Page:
Until recently ballet performances weren’t part of my everyday life experience. That changed when my six-year-old granddaugher began taking ballet lessons within the past year.

A couple of weeks ago we (my wife, daughter and son-in-law) attended a performance from The Metropolitan School of Dance in Dublin which involved ballet dancers from around the greater Dublin area. The performance, “Alice,” was a musical ballet version of the story of “Alice in Wonderland,” Lewis Carroll’s classic.  Even though our granddaugher had only a small role in the grand scheme of things I was struck by several noteworthy reflections after experiencing what was a stunning, well-coordinated and executed production.

First of all, the dancers in the production, of which there were many, were obviously performing ballet. Along the way there were various other dance steps used, but the primary focus was on the art and skill of ballet. Everyone was on the same page!

Having said this, the dancers were primarily and largely female, but several male dancers were performing and all were participating at various levels of skill and experience. Some were mature and well-seasoned dancers. Others were just small children and, like my granddaugher were just developing their skills.

The leadership and coordination of the performance was second to none. The production was in two Acts and several Scenes within each act. At every juncture the dancers, performing in their various groups, came on stage, executed their routine and then exited the stage in grand fashion. Knowing what it’s like to lead a group of people of various ages and skill levels, I know what a daunting task this must have been for those leaders working behind the scenes.

Being mainly a female production, I could easily see how the older, more mature girls were developing and caring for the younger girls. Some of the lead dancers came out and mirrored the dance steps for the young ones, modeling what they were meant to be doing. The older ones led the younger ones on and offstage by hand with the utmost care and tenderness.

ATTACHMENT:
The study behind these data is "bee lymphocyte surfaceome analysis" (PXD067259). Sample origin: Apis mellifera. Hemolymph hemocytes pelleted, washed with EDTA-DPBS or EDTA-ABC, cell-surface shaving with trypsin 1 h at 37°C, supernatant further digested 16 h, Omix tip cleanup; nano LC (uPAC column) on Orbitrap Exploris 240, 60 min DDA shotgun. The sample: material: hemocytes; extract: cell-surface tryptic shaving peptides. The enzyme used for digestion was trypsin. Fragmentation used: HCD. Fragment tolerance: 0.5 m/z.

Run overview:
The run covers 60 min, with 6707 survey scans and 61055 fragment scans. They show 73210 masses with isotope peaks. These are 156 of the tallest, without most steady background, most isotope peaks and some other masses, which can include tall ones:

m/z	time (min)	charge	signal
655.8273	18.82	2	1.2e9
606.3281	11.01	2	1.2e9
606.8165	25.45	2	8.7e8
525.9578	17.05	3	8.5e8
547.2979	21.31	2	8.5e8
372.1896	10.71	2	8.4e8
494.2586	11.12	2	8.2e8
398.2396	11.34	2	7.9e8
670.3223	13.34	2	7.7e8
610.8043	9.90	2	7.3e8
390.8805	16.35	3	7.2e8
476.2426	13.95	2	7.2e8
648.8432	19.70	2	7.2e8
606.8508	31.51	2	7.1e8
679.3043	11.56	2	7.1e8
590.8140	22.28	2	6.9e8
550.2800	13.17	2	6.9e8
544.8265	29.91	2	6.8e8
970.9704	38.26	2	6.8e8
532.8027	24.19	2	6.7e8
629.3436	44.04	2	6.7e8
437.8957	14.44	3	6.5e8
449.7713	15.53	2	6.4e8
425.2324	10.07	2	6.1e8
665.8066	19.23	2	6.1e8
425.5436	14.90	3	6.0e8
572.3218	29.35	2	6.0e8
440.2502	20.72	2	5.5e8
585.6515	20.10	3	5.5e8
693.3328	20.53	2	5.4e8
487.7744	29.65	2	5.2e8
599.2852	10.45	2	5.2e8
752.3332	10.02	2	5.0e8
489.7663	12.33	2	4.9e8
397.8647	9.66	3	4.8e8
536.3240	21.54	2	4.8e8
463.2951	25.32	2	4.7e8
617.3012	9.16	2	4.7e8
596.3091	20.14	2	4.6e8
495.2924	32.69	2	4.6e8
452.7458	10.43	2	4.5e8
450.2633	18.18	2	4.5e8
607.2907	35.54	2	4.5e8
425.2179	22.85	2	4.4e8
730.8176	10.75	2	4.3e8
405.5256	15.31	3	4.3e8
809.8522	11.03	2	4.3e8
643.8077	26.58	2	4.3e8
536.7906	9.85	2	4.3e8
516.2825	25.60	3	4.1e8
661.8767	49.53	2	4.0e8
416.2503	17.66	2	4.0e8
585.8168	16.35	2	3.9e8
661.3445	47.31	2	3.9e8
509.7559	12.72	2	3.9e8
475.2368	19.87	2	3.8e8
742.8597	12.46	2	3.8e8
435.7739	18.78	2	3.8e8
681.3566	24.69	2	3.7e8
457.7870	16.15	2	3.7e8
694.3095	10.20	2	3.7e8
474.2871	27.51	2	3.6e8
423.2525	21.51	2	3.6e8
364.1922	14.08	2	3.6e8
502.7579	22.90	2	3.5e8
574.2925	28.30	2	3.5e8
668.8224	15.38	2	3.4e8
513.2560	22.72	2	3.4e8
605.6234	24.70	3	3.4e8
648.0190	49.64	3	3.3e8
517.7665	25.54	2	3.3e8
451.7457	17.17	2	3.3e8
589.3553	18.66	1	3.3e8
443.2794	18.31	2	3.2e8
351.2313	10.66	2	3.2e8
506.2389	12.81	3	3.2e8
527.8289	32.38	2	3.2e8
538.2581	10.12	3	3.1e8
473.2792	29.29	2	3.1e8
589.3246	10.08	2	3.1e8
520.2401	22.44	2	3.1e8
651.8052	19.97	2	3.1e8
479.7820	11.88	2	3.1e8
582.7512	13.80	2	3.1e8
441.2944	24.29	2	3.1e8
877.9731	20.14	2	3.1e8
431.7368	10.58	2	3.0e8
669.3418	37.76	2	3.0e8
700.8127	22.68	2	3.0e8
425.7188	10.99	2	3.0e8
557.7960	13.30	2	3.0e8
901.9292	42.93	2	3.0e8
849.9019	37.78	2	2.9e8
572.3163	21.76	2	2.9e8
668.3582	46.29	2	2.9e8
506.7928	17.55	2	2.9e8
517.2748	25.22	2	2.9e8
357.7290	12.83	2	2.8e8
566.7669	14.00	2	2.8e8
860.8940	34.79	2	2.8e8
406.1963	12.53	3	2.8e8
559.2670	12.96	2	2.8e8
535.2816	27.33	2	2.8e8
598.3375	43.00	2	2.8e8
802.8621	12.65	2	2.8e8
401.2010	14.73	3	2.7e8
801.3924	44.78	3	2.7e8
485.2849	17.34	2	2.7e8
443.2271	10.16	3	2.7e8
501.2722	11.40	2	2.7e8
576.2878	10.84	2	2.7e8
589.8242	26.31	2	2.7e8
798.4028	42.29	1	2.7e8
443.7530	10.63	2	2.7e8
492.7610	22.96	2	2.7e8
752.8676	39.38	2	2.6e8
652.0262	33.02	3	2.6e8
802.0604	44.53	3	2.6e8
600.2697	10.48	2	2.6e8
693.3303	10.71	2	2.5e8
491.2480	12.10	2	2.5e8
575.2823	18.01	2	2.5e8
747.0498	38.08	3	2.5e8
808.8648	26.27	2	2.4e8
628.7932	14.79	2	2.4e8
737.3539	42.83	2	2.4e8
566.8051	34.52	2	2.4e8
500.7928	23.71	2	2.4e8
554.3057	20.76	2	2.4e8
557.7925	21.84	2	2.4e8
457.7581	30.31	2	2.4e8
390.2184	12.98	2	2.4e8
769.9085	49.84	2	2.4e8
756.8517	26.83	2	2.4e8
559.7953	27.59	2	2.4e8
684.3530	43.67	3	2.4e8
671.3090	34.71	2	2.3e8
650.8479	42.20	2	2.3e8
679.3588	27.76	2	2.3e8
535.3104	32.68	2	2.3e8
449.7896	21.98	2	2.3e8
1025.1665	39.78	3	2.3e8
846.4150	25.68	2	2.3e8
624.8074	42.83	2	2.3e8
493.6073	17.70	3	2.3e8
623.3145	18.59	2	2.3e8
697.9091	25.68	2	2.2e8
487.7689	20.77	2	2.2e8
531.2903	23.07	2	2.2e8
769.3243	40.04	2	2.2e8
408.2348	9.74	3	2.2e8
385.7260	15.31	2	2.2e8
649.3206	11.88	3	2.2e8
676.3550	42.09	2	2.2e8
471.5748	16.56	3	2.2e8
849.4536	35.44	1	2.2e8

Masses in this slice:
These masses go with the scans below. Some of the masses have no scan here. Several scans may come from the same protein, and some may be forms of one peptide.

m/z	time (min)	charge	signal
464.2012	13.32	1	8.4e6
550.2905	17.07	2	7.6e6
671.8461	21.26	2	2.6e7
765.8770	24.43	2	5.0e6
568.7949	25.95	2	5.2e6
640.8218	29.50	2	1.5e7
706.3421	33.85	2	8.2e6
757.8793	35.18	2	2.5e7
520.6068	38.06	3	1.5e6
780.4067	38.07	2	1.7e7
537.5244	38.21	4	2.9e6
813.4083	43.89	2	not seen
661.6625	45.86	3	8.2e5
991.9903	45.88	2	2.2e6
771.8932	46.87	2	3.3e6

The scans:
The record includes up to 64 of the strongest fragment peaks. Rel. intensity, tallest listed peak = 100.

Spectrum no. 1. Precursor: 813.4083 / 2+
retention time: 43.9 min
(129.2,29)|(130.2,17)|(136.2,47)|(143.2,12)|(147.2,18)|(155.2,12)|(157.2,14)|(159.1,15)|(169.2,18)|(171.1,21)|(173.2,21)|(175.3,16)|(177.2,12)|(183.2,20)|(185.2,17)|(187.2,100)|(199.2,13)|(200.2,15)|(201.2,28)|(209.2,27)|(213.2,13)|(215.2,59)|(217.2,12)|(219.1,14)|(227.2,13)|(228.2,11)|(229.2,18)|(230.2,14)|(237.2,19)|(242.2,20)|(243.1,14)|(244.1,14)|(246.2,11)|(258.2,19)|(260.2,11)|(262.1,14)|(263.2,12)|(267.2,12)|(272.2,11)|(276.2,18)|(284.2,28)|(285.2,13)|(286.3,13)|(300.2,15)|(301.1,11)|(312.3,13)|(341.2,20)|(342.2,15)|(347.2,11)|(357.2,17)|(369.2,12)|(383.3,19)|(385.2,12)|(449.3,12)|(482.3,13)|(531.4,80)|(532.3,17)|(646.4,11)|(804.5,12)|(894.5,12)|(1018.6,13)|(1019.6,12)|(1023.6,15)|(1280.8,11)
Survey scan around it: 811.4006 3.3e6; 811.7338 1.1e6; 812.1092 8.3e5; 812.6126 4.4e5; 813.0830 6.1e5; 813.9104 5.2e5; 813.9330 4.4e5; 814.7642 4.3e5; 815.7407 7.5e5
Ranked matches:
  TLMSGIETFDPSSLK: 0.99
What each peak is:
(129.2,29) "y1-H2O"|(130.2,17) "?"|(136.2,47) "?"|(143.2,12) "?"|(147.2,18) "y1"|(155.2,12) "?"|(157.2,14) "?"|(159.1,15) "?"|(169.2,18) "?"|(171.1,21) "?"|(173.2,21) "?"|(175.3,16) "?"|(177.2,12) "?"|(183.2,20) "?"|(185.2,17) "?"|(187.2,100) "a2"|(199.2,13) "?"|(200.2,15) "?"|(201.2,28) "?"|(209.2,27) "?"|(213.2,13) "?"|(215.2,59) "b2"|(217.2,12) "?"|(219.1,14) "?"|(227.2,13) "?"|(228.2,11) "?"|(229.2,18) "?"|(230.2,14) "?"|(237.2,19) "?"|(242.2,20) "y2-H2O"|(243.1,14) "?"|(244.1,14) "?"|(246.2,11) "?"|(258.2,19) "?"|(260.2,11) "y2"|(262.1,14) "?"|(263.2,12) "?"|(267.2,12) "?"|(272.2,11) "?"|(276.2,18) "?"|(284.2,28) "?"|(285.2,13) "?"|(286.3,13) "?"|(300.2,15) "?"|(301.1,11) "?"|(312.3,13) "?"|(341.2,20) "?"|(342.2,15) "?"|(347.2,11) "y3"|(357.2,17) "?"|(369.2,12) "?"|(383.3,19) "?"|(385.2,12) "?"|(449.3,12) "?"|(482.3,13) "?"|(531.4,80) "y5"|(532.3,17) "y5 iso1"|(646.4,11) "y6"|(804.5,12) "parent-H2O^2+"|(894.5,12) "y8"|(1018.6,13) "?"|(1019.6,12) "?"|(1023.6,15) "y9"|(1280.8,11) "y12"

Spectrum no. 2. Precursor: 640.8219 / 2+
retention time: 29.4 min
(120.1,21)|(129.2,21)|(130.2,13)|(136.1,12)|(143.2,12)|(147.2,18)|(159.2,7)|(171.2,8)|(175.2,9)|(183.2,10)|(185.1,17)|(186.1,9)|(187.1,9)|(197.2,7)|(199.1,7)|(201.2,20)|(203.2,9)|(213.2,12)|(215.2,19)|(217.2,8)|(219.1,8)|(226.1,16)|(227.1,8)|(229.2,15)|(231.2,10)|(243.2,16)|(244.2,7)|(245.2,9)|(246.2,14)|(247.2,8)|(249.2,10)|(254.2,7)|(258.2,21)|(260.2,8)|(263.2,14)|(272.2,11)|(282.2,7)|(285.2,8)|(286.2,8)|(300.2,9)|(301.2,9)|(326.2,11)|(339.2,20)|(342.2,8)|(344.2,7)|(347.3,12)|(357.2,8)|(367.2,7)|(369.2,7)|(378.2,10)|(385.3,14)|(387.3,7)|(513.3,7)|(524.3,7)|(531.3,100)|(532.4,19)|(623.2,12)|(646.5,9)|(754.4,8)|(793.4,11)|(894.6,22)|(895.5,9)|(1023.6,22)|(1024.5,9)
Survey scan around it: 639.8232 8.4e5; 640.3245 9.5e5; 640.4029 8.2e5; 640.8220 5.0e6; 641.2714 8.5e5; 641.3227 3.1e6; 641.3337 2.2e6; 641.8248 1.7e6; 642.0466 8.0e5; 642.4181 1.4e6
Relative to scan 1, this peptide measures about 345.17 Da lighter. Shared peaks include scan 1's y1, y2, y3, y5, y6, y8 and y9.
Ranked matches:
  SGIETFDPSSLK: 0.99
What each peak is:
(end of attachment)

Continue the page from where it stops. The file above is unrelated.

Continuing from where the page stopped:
I admit I’m not in the dance business, however, the entire production gave me much to ponder when thinking about the ways in which we lead, develop and care for others in the church, the Body of Christ. Rather than expounding on my own thoughts I would rather raise some questions to consider for anyone reading this essay.  

Am I, as a disciple of Jesus Christ, as focused on Jesus and His mission of making other disciples as these ballet dancers were in their individual and coordinated efforts? Am I devoting my energy, talents and abilities to perform at the highest level possible for the sake of a common cause? Am I willing to set the pace and lead the way in modeling for others who a disciple is and what following Jesus looks like in everyday life?

It’s all too tempting to be distracted by everyday tasks and engaged in many worthwhile projects but without intention and the focus necessary to be a disciple of Jesus who is making and developing other disciples and leaders of disciples.  

On a broader scale, is the church of Jesus Christ, particularly the local church, willing to develop the gifts and abilities of its people for greater impact and effectiveness in this needy world? How, as a leader, am I contributing to that in ever more intentional ways?

In the verse quoted above, the apostle Paul is writing to the Ephesians in the context of the church being given gifts that build up (mature) the body of Christ. He adds, “From Him (Jesus) the whole body, joined and held together by every supporting ligament, grows and builds itself up in love, as each part does its work.”  

No one ever said that being a disciple of Jesus would be easy, much less being a church leader, but no one ever said ballet was easy, yet I saw many skilled performers doing an excellent job of it.

I’m still pondering that wonderful production of “Alice” but more importantly I’m praying that the church of Jesus Christ, both locally and world-wide, will mature in breath and depth of influence.

We have much more growth and development that needs to take place. At least occasionally it’s a blessing to witness an event that reminds us that God still has a plan for our local communities and for our world so desperately in need. And, in my view, we need what I believe only disciples of Jesus and His Church can and should be.